Companies rely on different rewards systems to boost employee productivity. They offer bonuses, work-at-home opportunities and personalized parking spaces, all in the name of nudging their workforce to go that extra mile. Organizational leaders face greater challenges in their quest to motivate and inspire employees. In times of economic downturn, many workers are carrying extra responsibilities and receiving smaller pay increases. Positive and negative reactions to employee incentives offer clues as to what works and what doesn't in today's workplace.
Incentive initiatives don't have to be expensive to have a positive impact. Some companies flex their creative muscles and design rewards that are low cost, in addition to being fun and easy to maintain. HRWorld.com describes an employer who lets people get comfy and cozy by kicking aside their loafers and heels so they can work in their stocking feet. At another company, executives push a coffee cart through offices and serve morning beverages to their staff. As they distribute free java and juice, leaders get to hear what's on workers’ minds while employees enjoy one-on-one moments with senior management.
Understanding What Motivates
Negativity toward an incentive campaign can be an indication that organizational leaders neglected to do their homework. For example, WashingtonPost.com described a business owner who recognized a long-tenured staff member by presenting her with a fur coat. The employee was visibly disappointed when she received her expensive gift because she is a lifelong vegetarian. And not only did she not approve of the choice in rewards, she was disappointed that her boss didn't know she supported animal rights during the 25 years that she had worked with him.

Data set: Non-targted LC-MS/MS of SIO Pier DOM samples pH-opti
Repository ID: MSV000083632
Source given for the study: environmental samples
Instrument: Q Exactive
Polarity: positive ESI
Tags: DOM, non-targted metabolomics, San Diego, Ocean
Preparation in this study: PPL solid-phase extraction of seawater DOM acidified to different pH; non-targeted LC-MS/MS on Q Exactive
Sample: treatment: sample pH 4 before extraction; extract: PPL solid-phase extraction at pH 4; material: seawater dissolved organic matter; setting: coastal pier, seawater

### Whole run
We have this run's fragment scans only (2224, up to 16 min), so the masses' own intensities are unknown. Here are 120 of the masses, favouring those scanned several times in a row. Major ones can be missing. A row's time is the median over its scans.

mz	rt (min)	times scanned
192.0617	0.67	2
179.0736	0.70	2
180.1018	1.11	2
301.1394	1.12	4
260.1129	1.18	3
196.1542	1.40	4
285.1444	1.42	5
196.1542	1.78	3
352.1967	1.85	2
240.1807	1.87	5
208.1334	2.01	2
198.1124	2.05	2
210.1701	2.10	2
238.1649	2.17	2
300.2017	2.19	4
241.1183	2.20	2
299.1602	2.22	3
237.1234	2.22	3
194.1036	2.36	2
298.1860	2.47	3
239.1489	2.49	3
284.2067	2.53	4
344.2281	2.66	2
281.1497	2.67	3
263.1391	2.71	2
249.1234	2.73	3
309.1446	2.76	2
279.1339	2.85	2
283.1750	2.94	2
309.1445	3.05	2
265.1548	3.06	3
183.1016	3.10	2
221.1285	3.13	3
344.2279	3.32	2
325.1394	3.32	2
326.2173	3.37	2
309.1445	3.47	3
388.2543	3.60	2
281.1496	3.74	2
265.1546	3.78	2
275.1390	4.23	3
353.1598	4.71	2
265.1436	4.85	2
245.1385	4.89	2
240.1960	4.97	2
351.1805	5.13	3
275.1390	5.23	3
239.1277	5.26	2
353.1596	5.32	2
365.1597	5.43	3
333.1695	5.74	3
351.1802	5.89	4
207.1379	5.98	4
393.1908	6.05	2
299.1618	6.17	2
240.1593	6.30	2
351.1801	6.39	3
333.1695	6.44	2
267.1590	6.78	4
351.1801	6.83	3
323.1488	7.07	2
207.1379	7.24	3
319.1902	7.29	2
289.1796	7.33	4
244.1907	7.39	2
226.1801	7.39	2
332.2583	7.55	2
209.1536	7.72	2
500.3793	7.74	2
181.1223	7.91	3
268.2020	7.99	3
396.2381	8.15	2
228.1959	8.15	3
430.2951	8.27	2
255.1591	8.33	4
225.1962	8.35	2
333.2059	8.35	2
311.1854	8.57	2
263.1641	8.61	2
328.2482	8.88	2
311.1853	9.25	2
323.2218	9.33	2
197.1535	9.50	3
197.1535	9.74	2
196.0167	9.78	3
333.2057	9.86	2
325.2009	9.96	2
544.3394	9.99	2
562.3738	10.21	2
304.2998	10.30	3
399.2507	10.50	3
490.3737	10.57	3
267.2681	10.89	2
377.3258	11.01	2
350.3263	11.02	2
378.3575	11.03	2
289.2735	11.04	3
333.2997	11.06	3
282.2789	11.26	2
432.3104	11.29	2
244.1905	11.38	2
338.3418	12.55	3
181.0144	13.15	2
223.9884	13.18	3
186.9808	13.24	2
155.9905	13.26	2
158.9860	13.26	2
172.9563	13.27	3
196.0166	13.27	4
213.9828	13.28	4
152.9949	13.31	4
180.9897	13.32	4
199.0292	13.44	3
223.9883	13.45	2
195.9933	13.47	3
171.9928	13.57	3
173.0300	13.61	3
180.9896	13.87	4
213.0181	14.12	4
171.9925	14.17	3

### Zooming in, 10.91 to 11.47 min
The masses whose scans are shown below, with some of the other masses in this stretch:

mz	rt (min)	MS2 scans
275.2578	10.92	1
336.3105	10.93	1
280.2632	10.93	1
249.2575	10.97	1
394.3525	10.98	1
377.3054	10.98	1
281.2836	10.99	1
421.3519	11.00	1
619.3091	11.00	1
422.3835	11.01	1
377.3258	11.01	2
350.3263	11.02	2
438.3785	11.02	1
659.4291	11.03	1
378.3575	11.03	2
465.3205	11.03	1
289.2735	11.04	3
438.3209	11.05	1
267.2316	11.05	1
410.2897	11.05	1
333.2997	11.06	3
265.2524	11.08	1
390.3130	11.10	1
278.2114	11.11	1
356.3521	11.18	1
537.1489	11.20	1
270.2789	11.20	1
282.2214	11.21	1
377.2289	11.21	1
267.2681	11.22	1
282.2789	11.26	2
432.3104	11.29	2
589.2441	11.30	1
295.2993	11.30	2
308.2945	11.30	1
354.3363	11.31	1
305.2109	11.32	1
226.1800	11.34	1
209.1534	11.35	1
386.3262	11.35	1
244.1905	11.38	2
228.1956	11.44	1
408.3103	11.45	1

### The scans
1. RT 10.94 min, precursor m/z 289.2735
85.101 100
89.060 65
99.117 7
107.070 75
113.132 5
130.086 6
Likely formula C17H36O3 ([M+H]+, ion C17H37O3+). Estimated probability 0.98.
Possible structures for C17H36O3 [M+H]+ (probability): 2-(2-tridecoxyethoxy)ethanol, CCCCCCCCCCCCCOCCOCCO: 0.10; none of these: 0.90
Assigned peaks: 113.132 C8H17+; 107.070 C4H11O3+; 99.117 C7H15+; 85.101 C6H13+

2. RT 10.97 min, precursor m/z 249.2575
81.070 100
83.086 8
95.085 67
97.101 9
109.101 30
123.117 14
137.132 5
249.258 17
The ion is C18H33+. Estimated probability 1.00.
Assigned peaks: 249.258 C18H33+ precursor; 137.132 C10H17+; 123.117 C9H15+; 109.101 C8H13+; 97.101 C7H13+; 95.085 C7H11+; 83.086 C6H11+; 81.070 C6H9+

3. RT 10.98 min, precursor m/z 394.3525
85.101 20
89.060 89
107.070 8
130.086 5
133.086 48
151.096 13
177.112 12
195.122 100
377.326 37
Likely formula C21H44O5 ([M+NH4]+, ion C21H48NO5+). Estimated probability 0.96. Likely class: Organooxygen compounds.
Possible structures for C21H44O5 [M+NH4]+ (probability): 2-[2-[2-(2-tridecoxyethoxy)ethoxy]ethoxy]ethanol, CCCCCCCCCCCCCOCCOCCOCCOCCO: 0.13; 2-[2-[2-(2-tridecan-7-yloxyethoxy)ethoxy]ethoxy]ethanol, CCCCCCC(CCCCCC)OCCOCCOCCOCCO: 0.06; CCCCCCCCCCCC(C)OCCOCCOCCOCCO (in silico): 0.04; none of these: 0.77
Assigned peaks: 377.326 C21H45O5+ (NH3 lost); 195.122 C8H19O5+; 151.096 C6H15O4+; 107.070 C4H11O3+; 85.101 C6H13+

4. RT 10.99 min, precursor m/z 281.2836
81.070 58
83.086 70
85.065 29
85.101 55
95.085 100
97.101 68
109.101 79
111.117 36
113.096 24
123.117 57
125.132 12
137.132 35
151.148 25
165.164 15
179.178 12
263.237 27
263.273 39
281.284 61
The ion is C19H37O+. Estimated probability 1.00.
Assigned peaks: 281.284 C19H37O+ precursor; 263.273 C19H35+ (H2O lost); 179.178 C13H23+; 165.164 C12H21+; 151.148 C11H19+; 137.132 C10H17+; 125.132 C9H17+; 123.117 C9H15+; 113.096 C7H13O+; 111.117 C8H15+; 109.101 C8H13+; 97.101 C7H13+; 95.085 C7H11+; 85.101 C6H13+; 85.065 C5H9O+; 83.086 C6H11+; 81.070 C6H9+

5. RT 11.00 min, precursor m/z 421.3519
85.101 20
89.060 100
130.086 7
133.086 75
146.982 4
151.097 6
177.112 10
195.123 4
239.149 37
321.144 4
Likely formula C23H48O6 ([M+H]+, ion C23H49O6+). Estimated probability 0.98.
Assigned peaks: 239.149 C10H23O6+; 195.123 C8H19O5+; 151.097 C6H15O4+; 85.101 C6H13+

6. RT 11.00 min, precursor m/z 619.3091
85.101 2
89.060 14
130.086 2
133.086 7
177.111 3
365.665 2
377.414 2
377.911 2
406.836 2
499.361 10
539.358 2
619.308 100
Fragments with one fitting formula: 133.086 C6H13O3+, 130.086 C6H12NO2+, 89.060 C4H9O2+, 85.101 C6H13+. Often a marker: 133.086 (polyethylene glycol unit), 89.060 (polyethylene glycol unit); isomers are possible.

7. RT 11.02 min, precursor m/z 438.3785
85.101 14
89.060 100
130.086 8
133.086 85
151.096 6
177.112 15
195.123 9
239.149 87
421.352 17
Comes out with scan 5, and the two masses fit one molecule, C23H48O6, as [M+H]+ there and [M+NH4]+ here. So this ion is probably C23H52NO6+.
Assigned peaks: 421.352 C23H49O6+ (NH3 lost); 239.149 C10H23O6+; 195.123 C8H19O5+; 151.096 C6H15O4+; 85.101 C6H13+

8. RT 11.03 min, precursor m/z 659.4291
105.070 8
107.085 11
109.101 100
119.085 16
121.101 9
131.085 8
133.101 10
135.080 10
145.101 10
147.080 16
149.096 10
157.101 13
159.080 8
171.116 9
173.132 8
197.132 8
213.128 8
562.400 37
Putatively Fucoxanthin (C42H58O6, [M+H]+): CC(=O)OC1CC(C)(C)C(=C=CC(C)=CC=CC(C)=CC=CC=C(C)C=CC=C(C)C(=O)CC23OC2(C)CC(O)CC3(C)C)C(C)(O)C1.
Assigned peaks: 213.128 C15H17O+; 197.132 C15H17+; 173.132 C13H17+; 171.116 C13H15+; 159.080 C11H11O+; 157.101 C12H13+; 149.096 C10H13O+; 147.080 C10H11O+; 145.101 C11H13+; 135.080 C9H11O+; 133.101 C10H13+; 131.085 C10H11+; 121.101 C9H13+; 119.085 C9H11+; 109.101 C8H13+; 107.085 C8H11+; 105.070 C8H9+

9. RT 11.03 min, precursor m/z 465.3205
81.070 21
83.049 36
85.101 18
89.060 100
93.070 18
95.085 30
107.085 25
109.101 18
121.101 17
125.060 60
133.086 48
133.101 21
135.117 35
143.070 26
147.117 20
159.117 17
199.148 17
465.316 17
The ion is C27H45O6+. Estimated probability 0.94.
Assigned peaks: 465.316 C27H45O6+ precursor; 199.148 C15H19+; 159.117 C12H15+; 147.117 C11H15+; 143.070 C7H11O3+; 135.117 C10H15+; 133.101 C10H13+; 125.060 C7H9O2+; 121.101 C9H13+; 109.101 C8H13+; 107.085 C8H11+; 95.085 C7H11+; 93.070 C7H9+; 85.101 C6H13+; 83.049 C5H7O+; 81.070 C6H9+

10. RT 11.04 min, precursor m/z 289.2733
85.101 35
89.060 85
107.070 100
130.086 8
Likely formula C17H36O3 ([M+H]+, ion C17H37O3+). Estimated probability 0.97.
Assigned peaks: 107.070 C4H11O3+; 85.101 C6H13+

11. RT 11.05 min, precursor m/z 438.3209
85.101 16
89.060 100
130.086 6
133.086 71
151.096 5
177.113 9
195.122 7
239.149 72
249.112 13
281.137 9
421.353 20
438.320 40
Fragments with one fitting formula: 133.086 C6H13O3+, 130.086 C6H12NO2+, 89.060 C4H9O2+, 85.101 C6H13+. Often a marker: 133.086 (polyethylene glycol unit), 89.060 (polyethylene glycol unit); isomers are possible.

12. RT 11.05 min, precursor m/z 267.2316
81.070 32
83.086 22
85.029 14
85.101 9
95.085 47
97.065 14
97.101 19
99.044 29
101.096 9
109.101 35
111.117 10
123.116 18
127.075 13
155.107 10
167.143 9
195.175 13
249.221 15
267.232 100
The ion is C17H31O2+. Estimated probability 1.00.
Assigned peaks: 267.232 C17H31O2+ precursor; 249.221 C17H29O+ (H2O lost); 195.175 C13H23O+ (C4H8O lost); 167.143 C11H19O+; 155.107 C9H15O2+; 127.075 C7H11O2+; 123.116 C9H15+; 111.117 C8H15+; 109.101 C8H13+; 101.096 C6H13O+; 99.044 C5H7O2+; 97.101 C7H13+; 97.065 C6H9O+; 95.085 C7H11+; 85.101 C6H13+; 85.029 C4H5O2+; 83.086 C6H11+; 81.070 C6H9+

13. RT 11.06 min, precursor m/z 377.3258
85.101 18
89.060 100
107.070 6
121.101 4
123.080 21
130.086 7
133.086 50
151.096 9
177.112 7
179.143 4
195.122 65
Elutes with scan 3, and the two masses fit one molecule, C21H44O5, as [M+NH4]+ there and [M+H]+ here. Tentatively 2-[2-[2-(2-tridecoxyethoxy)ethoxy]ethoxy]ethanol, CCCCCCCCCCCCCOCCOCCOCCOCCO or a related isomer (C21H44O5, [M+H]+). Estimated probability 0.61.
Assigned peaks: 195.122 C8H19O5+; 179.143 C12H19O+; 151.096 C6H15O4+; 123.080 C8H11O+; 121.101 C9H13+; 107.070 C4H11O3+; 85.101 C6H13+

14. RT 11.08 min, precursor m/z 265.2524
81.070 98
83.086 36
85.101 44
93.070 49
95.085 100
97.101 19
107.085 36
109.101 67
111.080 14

Knowing the Logic
Workers need to know the rationale behind any employee motivational program. Employee incentives that evoke negativity and confusion could end up swaying workers to start brushing up on their resumes. For instance, most employees can appreciate the logic behind a call to action to push sales records by another 10 percent. However, if the company's products are not selling well because nobody wants them, sales bonuses won't inspire the sales force to work harder, CBSNews.com reports. Likewise, many medical communities offer incentives to doctors who increase their patient loads. Those plans can backfire if physicians believe that more clients will force them to spend less time with their existing patients.
Happy employees don't always result in higher productivity, BusinessWeek.com warns. Contented staff members sometimes become so complacent and reluctant toward change that they lose their spirit of innovation. Yet, successful organizations undergo constant change and challenges in order to grow and survive. Negative reactions to employee incentives may be a sign that a company's workforce has been allowed to enjoy their status quo for too long. A reward system must induce employees to wrestle with complex problems and issues, not to cling to their comfort zones.
- HR World: 25 Ways to Reward Employees (Without Spending a Dime)
- Washington Post: How Do I … Offer Employee Incentives?
- CBS News: How Employee Incentives Can Backfire
- Business Week: Employee Happiness Matters More Than You Think
- Forbes: Can $38 Billion Employee Incentives Industry Boost Corporate Profits?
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